We’ve seen many, many leadership transitions – at the top of companies and in large departments and divisions. In every instance, when those are successful – when they lead to sustained and positive culture change, improved performance, improved engagement, and increased inclusion – the leaders begin by listening. They talk to individuals, they hold town halls, they eat in the cafeteria with everybody else, they start engagement surveys, they are open to feedback and criticism, and they make it clear that they are human.

We worked with Hewlett Packard when David Packard and Bill Hewlett were still leading the company. I’ll never forget a leader we were working with telling us that the founders would be as likely as anyone else in the room to crawl under a table to plug in a cord that had become unplugged. I’ve never forgotten that image.


Do you have an example you can share of an organizational leader stepping up to create a bigger table and a more inclusive workplace?

We have seen so many examples of this over the years, and, as mentioned in my answer to the first question, every truly effective new leader I’ve ever seen always begins with a strategy of listening – of making everyone feel heard. While we think of inclusion and belonging as most needed for those who are marginalized, belonging is simply a core human need. And NO PERSON working in a culture of fear and intimidation can do their best work or create a safe environment for customers or patients. A foundation of character is essential.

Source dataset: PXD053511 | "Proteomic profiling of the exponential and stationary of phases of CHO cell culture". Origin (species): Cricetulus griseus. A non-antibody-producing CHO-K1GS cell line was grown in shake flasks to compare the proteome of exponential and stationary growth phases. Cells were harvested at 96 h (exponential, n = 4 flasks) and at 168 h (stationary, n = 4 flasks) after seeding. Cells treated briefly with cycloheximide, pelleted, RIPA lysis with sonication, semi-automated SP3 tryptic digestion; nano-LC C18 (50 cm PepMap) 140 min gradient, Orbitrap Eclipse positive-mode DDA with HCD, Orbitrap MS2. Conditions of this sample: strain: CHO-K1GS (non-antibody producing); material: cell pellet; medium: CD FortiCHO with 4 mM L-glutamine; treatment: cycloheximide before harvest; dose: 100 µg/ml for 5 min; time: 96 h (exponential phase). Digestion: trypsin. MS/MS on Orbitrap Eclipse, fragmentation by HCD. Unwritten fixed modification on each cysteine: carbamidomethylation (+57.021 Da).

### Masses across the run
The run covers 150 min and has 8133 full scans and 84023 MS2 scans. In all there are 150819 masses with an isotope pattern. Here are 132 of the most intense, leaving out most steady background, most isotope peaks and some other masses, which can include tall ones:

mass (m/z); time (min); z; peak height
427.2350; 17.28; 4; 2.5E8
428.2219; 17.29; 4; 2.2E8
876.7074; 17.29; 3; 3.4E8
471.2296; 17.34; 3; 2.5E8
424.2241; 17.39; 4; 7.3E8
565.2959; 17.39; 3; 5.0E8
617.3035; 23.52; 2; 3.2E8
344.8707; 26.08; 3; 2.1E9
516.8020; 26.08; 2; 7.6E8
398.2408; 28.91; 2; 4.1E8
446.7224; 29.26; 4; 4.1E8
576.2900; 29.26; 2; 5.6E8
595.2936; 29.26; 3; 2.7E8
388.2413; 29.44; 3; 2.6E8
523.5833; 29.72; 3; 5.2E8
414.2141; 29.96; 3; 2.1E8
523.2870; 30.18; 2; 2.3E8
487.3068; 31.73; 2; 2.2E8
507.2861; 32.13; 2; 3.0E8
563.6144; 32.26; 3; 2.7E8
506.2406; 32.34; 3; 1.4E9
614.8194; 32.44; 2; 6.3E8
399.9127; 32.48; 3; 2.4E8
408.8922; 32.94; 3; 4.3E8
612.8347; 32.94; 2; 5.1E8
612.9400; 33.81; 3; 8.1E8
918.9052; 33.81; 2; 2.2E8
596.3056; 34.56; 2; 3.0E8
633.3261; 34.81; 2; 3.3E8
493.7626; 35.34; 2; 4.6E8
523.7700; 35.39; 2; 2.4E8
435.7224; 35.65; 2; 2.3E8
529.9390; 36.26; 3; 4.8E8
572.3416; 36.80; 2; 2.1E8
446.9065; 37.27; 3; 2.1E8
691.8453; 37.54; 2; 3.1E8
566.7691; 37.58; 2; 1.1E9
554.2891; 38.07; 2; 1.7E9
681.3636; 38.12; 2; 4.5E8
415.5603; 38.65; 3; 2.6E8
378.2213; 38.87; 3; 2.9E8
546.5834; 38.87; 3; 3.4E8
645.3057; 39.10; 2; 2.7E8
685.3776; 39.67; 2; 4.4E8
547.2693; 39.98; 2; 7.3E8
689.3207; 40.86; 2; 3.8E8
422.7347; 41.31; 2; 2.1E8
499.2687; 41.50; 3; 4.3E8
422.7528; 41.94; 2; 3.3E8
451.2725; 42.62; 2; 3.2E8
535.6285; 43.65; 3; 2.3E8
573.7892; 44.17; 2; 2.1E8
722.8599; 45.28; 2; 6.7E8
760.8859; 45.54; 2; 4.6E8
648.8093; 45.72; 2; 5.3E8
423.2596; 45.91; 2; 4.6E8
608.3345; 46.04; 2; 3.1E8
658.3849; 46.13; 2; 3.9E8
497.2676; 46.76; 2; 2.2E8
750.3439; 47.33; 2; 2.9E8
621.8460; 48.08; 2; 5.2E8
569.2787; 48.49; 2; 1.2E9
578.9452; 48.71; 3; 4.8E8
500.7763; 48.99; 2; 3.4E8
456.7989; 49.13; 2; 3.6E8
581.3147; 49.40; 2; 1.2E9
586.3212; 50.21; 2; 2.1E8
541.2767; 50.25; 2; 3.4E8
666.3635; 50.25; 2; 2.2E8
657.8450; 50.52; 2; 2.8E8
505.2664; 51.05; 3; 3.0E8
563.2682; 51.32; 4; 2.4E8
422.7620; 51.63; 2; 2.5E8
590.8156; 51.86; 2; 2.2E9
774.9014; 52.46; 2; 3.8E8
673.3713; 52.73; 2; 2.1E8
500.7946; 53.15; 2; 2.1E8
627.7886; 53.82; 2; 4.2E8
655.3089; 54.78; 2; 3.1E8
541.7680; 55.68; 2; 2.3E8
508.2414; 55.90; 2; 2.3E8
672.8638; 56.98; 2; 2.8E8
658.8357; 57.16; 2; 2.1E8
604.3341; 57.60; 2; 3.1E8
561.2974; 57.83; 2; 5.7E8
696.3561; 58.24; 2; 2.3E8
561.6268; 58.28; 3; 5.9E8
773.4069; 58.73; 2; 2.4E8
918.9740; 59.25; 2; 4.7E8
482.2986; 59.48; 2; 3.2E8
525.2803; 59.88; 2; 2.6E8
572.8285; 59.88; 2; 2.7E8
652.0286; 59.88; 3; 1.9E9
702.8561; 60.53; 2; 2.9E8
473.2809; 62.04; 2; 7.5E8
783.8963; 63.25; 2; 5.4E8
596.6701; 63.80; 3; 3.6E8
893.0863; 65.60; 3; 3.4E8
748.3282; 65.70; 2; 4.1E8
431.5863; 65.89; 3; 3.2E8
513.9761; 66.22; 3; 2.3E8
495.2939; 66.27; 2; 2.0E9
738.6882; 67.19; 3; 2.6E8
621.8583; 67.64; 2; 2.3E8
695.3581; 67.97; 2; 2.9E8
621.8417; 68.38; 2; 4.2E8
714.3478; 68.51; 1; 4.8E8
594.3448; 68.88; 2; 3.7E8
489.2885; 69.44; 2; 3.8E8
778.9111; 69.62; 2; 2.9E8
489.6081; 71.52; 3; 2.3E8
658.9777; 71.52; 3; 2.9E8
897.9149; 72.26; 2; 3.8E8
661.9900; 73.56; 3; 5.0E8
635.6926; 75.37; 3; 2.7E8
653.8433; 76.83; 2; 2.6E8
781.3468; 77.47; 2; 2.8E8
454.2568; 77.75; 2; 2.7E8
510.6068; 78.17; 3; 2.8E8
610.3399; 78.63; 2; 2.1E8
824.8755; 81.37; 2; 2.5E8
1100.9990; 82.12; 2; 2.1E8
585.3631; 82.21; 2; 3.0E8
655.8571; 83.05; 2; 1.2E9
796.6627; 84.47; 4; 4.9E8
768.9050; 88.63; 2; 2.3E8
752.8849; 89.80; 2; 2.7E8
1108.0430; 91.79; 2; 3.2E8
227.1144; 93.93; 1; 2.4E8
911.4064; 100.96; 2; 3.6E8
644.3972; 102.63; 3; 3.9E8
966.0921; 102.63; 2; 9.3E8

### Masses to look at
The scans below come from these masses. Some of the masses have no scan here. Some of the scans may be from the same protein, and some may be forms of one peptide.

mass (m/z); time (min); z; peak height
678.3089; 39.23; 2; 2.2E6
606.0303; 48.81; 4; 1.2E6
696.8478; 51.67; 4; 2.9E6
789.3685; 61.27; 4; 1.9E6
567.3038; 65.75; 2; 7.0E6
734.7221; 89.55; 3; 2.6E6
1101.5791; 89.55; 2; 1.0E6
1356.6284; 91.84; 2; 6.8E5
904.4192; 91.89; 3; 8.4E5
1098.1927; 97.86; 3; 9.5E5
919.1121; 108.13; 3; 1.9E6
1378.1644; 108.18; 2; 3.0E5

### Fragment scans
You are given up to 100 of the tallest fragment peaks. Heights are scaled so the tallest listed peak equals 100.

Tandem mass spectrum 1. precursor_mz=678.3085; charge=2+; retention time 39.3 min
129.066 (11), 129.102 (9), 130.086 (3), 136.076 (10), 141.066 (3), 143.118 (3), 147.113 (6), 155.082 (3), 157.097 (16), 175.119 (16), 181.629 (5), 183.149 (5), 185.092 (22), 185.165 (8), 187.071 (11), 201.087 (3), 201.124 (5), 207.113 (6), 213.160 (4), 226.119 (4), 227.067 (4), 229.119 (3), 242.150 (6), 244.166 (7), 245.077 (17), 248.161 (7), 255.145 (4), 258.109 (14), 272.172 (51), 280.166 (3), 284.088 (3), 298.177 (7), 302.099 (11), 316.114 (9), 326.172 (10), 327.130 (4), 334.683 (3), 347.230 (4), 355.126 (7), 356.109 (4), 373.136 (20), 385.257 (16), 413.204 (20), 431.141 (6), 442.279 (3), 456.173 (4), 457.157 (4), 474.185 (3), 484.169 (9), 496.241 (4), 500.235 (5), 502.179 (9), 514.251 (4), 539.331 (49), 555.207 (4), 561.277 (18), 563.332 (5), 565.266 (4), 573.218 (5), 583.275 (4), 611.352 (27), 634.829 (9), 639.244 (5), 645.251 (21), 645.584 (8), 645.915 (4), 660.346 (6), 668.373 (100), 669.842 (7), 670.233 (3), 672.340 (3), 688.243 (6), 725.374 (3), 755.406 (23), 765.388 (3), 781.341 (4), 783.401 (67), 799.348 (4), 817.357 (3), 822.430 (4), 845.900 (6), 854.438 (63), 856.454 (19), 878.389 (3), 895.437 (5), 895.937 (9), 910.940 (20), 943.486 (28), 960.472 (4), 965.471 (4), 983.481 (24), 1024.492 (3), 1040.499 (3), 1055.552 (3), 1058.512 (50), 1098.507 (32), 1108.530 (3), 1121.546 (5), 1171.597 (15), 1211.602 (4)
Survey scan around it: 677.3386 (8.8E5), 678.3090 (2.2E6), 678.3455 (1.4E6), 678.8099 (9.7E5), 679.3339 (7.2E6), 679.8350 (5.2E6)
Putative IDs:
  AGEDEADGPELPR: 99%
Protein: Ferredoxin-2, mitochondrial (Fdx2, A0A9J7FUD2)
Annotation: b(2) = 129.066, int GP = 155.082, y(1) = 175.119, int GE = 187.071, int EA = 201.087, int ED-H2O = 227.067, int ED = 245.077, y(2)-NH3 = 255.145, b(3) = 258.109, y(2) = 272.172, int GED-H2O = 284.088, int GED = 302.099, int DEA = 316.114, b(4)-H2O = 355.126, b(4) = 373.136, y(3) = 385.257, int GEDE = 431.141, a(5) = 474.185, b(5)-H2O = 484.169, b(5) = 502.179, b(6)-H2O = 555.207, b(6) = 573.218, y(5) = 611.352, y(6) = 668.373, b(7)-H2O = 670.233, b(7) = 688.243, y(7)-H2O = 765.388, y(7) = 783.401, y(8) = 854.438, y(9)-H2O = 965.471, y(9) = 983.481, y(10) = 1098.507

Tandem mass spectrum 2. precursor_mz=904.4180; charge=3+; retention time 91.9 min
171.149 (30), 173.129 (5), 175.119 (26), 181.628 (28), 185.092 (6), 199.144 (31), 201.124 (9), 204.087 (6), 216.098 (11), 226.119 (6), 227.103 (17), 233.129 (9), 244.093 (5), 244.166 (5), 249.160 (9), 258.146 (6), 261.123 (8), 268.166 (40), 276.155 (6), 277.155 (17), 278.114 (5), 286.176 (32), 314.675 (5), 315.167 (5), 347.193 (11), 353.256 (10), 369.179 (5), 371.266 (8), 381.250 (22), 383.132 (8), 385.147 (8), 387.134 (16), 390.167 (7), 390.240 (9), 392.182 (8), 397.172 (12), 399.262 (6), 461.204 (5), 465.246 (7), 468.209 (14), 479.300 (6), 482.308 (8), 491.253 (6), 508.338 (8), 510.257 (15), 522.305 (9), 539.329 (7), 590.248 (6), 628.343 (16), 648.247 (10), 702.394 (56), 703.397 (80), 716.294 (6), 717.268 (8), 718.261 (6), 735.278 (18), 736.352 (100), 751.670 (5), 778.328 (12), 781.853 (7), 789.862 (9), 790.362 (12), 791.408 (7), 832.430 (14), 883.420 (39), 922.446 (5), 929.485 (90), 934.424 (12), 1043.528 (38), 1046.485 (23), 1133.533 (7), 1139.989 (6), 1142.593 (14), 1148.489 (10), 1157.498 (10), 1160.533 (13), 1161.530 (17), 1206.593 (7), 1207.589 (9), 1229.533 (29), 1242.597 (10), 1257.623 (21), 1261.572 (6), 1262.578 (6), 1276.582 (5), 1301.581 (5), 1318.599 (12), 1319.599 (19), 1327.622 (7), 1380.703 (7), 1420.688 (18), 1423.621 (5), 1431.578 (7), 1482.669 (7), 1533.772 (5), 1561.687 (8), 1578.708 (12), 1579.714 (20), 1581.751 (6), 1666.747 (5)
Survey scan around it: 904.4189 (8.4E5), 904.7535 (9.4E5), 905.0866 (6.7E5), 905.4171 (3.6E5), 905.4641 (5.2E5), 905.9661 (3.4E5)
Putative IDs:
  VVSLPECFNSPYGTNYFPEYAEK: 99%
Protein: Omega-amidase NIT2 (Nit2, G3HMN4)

In thinking about this question, I thought about one of the largest transitions I’ve seen – one that took place over twenty years ago. We were working with a very larger telecommunications firm, BellSouth, and Rod Odom had taken over as president of the network organization, the part of the company that included all the technicians, engineers, and construction crews that built the infrastructure and kept the system up and running.

He really wanted to transform the culture of the organization – an organization that was about 35,000 people strong. He focused on two things: he wanted to personally lead in a way that was less hierarchical and more respectful, and he wanted his front-line supervisors to do the same. What he did reminded me of what Alan Mulally did at Ford – he took an engineering culture that was heavily focused on measurement and accountability (but one that was sometimes more focused on making the numbers look good than being accurate and helpful) and added humanity.